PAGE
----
Las Vegas shooter Stephen Paddock was known as a high roller at the city’s casinos, but the inside of his residence was sparse and unflashy, according to a search warrant obtained by police.
“The house contained minimal furniture and possessions,” states the search warrant, one of about 2,000 pages of documents released Wednesday by police. “The closets were empty. The beds consisted of box-springs and mattresses, but no bed frame.”
The garage was described as “empty and clean” and full of ammunition.
“The … corner of the garage contained shelving units with neatly stacked and aligned ammunition and clips of various caliber. A gun safe was opposite of the shelf,” the search warrant states.
Paddock paid $369,022 for the 3,000-square-foot, two-bedroom stucco house on a cul-de-sac in Mesquite, Nevada, a town about 82 miles northwest of Las Vegas.
Because police didn’t know what was inside when they conducted the search, officers used a robot to enter the garage. Police said there were humidifiers in every room, the search warrant states.
Most of the newly released documents are statements by victims describing the chaos of the October 1, 2017, attack – the deadliest mass shooting in US history. Paddock opened fire from his suite on the 32nd floor of the Mandalay Bay Hotel onto a crowd attending a country music festival on the Las Vegas strip, killing 58 people.
Police say Paddock, 64, acted alone, but the documents still don’t answer the central question: Why did he do it?
Other highlights from the documents:
Hairdresser recounts conversation
A hairdresser told the Las Vegas Metropolitan Police Department that Paddock talked about the country music festival when she cut his hair in late June or early July, one of the released documents says.
“He said that it was an outdoor arena and that he couldn’t believe that they made it an outdoor arena because anybody could shoot into the crowd from the casino across the way,” the officer’s report quoted her as saying.
She said Paddock was “rambling about just weird stuff. I felt very, very uneasy,” the report says.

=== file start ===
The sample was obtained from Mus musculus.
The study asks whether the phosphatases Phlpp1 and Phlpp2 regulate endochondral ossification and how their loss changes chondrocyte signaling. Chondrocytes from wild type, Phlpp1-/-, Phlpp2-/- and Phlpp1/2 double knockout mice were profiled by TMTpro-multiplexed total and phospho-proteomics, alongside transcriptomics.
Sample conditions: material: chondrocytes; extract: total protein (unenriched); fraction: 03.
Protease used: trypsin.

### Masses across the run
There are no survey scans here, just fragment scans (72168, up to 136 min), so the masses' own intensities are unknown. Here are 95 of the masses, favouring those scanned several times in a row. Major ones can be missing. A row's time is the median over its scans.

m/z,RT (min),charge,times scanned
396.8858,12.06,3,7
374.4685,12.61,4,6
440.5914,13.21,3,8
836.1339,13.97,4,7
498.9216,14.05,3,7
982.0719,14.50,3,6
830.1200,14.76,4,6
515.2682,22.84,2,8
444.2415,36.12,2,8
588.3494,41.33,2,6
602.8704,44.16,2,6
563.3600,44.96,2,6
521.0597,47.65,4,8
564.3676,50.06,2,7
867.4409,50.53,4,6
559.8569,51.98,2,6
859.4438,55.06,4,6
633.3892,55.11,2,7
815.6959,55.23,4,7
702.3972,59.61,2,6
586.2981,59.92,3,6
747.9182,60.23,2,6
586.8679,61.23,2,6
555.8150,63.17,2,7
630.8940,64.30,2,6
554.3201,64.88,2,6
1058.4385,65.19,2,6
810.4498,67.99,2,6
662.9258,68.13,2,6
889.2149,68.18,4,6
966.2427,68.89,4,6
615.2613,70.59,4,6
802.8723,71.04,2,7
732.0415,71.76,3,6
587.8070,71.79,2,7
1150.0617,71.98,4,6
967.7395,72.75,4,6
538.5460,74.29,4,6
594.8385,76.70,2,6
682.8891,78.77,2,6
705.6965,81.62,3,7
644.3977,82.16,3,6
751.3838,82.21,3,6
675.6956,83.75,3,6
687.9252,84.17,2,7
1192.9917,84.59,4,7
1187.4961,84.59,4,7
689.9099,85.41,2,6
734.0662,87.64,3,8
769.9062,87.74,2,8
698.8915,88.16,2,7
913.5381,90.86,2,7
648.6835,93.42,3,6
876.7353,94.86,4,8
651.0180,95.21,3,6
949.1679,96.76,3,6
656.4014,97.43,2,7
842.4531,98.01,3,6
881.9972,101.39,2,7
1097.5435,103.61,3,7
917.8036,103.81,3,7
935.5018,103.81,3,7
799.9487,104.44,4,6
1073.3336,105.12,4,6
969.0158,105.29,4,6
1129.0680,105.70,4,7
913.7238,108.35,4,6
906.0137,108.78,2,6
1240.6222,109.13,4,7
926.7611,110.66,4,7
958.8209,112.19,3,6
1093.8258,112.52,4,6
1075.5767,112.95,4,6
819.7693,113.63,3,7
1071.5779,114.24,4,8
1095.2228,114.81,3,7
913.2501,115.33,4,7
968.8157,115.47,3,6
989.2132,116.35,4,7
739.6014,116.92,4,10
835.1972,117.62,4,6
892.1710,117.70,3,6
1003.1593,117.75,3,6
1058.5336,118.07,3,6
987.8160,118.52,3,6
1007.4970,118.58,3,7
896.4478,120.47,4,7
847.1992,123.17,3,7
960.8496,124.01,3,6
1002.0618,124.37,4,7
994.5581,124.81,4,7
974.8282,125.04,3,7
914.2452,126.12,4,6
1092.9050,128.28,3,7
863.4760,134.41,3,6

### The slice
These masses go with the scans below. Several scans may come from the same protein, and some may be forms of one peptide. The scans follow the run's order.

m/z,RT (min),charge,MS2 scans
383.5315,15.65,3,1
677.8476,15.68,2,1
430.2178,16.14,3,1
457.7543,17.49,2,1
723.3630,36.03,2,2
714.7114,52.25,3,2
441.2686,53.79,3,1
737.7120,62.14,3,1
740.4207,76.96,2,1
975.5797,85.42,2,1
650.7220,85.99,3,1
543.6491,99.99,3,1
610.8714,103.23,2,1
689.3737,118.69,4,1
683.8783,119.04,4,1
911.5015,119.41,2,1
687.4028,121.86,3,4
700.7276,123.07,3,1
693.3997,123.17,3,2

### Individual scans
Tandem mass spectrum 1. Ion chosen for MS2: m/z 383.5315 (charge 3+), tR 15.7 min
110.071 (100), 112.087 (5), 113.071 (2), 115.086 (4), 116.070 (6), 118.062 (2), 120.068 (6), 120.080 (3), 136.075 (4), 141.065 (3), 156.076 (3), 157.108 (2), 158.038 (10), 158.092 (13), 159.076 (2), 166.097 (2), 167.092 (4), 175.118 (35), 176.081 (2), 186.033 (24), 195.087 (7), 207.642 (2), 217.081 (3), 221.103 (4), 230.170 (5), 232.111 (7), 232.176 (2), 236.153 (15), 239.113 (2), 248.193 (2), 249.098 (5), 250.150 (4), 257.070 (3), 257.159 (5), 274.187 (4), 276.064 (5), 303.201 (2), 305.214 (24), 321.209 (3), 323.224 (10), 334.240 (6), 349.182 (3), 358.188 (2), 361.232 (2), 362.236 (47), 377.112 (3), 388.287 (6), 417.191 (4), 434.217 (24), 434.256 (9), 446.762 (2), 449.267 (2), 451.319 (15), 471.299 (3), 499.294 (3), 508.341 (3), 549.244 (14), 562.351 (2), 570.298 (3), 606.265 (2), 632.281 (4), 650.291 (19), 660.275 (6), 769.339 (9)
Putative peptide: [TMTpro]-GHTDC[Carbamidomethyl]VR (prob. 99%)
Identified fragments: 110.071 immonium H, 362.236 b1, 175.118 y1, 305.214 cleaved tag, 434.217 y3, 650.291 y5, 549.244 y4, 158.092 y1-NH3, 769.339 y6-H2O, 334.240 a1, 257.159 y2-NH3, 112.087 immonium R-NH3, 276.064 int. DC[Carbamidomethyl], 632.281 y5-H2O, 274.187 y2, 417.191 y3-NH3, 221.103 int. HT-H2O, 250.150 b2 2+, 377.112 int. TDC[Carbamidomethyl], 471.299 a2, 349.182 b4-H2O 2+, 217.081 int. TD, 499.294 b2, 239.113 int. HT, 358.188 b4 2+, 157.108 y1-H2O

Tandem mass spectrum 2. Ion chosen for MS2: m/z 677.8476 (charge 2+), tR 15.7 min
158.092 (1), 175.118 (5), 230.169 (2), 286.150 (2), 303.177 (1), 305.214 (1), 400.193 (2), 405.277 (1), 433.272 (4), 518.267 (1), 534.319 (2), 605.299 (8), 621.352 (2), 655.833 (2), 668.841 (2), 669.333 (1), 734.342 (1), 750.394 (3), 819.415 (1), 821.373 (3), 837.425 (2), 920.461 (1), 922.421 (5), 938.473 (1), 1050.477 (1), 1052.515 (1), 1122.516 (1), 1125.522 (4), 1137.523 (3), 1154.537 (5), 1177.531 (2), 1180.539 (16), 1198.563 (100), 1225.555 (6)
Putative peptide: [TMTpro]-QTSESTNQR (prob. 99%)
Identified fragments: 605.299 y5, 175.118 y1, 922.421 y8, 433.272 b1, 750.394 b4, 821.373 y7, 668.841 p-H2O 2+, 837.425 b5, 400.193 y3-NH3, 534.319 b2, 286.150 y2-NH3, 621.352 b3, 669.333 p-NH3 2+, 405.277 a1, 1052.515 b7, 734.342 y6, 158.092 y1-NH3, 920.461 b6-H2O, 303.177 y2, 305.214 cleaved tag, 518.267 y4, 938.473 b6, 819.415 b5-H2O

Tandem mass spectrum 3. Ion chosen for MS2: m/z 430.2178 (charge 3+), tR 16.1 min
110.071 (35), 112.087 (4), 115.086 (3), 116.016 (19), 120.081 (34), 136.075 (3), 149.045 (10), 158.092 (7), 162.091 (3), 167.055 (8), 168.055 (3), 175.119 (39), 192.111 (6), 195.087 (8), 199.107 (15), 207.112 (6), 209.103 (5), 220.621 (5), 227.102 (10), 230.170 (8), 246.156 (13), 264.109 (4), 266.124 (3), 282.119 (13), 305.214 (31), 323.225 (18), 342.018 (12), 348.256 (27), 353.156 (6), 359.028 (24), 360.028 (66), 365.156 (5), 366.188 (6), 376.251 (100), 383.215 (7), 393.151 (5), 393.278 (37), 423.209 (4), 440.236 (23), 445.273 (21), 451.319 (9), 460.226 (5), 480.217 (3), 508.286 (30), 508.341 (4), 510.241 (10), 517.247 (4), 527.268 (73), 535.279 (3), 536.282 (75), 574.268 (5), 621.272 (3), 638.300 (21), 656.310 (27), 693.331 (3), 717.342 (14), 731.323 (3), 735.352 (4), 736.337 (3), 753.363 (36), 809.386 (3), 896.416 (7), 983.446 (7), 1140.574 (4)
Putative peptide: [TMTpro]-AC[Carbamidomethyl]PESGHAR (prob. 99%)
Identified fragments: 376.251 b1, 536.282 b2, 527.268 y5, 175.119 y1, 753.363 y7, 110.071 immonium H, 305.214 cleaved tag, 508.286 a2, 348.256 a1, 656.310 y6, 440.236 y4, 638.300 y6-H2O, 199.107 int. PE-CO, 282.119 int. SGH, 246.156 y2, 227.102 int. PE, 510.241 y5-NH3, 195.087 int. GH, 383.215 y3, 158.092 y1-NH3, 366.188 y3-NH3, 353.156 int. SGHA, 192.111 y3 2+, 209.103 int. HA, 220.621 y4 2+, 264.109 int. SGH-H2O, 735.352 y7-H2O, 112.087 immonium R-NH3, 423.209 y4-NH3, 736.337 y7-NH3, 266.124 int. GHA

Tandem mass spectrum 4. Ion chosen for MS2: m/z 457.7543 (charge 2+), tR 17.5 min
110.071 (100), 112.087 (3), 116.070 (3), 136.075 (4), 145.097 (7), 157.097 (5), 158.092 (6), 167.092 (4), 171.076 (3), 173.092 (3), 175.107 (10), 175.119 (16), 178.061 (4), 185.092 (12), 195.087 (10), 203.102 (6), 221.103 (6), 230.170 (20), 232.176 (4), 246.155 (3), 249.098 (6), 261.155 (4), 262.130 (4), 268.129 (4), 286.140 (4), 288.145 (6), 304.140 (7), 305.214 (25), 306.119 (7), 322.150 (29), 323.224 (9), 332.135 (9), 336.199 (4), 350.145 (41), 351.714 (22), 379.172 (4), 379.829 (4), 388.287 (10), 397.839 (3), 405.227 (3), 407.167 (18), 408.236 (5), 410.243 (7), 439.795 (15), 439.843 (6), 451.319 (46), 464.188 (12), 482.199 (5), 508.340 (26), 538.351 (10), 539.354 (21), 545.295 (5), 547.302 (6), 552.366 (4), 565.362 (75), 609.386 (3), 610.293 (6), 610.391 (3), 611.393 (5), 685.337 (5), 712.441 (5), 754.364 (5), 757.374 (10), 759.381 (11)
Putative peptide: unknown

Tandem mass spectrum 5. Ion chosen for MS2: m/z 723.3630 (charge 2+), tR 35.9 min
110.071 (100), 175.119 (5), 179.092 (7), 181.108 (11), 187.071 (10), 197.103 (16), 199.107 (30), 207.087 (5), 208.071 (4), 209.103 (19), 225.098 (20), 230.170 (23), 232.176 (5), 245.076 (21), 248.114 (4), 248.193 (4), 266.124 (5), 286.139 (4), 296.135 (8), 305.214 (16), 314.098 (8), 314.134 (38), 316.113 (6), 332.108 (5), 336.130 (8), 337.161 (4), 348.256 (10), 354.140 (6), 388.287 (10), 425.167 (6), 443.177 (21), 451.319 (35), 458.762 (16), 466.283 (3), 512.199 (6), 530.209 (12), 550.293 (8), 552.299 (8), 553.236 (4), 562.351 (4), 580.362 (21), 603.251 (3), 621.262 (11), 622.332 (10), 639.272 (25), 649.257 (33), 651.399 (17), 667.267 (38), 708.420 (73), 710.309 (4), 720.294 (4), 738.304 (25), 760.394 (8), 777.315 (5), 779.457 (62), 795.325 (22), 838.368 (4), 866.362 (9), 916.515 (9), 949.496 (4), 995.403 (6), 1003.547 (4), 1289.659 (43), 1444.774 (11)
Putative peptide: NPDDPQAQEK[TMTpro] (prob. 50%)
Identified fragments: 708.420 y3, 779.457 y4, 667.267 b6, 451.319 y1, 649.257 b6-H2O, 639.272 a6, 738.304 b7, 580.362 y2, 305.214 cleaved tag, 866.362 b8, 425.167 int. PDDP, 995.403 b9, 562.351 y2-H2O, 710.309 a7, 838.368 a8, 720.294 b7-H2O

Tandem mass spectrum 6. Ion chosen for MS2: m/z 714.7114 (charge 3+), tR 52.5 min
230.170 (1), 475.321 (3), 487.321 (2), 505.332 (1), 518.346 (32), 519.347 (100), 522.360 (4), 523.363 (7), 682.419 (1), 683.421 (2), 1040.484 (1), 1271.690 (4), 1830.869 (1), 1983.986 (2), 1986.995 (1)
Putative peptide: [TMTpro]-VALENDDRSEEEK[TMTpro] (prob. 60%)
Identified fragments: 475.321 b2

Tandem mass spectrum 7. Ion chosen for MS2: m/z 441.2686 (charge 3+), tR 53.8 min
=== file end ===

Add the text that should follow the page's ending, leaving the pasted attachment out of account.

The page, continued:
The hairdresser said the conversation made her so nervous that she called “Metro” (the Las Vegas Metropolitan Police Department), but cannot remember the number she called or who she talked to and is unsure what number she called from, the report said.
The hairdresser said the FBI later told her that police said they had no record of receiving such a phone call, the report says.
The Las Vegas Metropolitan Police Department has declined to discuss the documents released.
Hotel room full of guns
An officer with the SWAT team of Las Vegas police described what was found in Paddock’s hotel room.
“The suspect had apparently shot himself in the head with a silver revolver,” the document says. “Inside of the room, we observed at least 18 AR style rifles, with various type of accessories on them, hundreds of loaded rifle magazines, cameras attached to the backs of the doors, looking through the peep holes, a tube run from the bedroom of the suite into the suite.
“Monitors and various other items. There were hundreds of spent shell casings on the floor, a sledge hammer and two broken out windows The suspect had run 2 cameras to a room service cart that was still in the hallway.”
They found a baby
As police officers searched rooms on the 32nd floor, they found a baby alone in one of the rooms, the documents say.
“The people in (the) room across the hallway stated that they needed to get the baby that was in that room,” the document states.
“SWAT officer grabbed baby and the people from across the hall and sent them up the hallway to get out.”
The after effects
A cleaning services worker said the shooting has been bad for her health.
“Since that day my chest hurts and I can’t feel my left arm,” the worker said. “It feels numb. It also wakes me up in the middle of the night with pain. I can’t handle noise. I get startled with any little sound. The restrooms flushing scare me. I don’t want my kids to see me like this.”
CNN’s Janet DiGiacomo, Dave Alsup, Stephanie Becker, Matthew Lait, Scott Glover and Ann O’Neill contributed to this report.